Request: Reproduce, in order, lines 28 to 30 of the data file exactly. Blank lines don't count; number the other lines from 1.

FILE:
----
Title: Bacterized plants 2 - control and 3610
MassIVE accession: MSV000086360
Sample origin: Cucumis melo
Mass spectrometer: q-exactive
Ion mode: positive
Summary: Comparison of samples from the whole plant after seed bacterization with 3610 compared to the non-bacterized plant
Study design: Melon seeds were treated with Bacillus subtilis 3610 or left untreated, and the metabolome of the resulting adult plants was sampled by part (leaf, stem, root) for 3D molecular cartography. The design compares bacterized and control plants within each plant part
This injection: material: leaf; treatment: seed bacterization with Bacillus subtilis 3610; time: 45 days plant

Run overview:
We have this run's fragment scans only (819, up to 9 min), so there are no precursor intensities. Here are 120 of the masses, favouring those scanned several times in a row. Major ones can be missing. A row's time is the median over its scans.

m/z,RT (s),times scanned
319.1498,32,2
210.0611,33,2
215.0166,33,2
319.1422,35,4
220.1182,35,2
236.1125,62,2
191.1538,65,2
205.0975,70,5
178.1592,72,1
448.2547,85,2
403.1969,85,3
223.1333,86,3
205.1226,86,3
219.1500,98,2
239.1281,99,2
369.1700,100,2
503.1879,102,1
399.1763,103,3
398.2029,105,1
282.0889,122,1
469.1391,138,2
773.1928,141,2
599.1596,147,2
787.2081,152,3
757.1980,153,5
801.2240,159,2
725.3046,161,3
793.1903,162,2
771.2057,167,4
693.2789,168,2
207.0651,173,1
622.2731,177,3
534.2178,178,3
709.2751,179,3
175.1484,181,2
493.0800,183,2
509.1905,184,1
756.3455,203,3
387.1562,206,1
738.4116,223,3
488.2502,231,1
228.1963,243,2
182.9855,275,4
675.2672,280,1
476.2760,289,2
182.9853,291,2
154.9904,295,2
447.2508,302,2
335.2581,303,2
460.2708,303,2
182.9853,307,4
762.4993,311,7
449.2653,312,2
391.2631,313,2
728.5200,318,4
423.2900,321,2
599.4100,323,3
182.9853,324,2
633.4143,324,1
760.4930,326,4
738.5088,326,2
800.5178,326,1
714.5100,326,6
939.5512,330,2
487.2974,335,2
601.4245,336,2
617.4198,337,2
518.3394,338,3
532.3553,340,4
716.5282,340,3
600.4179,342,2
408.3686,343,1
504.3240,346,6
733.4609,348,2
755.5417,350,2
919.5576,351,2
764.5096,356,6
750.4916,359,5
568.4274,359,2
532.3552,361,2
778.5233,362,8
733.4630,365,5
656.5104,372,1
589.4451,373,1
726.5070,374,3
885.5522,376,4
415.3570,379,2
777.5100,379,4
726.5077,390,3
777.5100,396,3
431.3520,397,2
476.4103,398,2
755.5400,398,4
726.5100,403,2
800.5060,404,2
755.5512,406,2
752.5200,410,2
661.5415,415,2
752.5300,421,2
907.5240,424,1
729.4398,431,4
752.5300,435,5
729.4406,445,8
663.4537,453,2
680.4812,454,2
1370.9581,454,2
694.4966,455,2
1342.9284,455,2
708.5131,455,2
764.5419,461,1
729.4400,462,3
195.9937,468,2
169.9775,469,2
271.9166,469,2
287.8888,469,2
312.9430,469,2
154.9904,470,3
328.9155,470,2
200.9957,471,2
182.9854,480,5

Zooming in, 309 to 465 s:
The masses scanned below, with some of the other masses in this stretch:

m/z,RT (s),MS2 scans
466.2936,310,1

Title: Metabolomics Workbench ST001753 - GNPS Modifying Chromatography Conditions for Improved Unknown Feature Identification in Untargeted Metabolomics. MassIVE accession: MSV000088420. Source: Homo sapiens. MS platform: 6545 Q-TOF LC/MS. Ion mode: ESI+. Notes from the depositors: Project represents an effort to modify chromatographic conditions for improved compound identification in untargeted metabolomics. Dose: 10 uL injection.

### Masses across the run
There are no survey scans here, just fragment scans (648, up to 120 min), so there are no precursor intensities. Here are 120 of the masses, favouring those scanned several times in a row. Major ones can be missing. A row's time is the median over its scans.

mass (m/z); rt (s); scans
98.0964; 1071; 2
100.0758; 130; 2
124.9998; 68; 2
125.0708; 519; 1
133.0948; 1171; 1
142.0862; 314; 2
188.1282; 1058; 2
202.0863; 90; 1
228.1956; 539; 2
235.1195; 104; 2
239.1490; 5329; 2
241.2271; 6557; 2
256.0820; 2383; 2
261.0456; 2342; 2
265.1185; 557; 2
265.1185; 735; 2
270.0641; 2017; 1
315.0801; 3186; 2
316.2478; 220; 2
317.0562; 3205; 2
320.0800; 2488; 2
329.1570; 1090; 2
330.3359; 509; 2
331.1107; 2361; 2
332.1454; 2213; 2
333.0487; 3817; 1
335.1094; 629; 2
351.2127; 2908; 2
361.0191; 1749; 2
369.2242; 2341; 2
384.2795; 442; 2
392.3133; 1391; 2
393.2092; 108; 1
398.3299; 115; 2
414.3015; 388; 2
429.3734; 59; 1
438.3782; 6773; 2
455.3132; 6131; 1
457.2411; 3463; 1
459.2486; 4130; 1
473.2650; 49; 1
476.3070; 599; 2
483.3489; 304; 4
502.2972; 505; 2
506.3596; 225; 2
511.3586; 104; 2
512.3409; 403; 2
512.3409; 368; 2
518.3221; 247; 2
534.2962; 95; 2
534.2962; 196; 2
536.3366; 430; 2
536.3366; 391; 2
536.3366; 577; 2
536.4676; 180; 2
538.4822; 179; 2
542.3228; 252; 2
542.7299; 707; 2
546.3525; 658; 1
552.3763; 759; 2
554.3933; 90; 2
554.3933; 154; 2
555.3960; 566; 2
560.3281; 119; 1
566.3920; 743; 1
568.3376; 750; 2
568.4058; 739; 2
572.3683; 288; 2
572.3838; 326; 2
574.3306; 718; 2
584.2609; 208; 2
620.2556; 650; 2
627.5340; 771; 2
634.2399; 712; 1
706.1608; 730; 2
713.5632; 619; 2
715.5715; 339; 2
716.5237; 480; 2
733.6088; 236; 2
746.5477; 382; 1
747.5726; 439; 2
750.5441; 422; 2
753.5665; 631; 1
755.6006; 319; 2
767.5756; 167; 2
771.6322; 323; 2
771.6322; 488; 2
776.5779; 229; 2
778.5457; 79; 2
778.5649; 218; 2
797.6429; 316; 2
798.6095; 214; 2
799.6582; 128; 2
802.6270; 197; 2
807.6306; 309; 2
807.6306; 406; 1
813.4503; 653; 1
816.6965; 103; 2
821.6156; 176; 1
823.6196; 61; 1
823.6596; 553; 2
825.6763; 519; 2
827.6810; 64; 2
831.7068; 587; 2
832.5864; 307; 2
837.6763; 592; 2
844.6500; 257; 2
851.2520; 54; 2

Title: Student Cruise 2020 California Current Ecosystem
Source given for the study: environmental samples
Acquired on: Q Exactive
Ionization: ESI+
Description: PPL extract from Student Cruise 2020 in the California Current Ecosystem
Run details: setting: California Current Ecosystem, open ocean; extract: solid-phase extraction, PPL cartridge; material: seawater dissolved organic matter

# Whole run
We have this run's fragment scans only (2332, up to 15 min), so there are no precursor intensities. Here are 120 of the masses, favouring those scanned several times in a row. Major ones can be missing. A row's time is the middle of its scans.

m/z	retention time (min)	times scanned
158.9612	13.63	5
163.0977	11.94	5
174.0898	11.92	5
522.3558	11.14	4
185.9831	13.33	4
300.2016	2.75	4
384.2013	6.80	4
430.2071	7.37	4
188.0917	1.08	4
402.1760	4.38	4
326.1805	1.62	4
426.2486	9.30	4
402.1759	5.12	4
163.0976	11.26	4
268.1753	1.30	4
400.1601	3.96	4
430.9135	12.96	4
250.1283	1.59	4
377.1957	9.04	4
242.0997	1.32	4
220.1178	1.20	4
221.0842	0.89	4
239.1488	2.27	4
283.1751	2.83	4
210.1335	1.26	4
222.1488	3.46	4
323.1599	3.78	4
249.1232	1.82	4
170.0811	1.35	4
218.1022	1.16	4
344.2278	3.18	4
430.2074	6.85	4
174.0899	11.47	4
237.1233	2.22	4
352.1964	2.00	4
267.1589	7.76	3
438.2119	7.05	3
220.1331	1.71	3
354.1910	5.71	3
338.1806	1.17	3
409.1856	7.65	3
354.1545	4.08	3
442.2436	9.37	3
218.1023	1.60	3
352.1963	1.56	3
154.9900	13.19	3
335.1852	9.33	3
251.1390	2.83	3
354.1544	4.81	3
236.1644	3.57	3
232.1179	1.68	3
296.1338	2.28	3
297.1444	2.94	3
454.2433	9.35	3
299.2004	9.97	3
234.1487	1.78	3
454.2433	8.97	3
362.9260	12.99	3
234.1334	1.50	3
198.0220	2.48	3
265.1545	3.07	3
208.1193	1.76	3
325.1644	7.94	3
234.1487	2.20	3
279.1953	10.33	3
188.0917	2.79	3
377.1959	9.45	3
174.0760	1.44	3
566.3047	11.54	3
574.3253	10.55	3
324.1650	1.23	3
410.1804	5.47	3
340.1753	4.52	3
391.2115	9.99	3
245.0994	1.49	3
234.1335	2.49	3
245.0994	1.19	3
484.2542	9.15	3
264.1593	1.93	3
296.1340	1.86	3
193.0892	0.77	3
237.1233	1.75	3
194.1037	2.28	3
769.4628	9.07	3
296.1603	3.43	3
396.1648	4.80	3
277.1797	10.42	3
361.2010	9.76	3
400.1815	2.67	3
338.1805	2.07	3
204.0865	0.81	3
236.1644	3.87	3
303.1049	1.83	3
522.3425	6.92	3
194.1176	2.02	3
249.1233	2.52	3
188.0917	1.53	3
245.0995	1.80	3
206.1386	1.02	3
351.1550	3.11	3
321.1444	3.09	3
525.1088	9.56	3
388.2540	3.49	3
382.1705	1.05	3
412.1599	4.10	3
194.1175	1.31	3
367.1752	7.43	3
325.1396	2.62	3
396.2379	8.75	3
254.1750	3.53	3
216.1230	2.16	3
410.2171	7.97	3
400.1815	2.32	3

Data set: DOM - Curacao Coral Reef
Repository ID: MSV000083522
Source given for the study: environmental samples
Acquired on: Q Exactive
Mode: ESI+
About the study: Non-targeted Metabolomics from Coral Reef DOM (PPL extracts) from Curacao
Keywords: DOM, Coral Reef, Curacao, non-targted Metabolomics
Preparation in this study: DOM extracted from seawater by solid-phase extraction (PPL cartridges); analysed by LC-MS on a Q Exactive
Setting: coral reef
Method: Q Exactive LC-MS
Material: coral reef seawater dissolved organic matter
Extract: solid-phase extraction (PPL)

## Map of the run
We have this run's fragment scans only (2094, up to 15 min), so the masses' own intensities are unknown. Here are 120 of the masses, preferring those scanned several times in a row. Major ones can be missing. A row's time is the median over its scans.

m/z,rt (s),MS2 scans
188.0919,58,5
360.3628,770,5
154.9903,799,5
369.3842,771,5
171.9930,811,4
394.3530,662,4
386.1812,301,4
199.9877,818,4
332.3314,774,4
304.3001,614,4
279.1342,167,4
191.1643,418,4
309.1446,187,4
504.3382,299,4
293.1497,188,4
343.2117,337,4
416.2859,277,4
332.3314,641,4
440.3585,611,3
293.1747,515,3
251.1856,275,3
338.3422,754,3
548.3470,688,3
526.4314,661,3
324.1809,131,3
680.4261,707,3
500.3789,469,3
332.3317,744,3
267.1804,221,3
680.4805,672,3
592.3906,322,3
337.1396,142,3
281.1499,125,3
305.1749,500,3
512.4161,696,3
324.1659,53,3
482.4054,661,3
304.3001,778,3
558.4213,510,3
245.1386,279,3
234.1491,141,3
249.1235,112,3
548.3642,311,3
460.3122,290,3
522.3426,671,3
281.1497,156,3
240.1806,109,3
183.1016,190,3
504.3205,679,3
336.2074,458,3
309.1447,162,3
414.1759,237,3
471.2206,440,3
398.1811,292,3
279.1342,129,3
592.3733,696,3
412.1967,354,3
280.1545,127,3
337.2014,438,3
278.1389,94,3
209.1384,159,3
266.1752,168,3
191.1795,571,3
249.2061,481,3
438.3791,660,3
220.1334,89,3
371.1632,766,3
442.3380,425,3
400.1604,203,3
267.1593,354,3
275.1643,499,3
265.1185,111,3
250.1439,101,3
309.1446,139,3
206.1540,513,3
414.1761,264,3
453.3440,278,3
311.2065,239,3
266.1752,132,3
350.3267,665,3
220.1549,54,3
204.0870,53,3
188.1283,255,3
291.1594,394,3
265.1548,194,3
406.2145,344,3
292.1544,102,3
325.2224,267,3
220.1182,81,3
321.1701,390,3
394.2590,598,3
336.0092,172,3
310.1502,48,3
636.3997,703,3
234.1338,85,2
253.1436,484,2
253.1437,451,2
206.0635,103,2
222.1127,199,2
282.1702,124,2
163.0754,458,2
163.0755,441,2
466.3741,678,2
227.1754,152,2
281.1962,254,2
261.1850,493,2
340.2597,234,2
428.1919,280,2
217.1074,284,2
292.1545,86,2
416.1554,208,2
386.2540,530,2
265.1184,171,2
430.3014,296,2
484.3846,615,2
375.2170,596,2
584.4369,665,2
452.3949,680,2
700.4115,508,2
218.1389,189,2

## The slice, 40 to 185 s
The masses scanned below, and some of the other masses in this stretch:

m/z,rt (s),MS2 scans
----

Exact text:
503.1879,102,1
399.1763,103,3
398.2029,105,1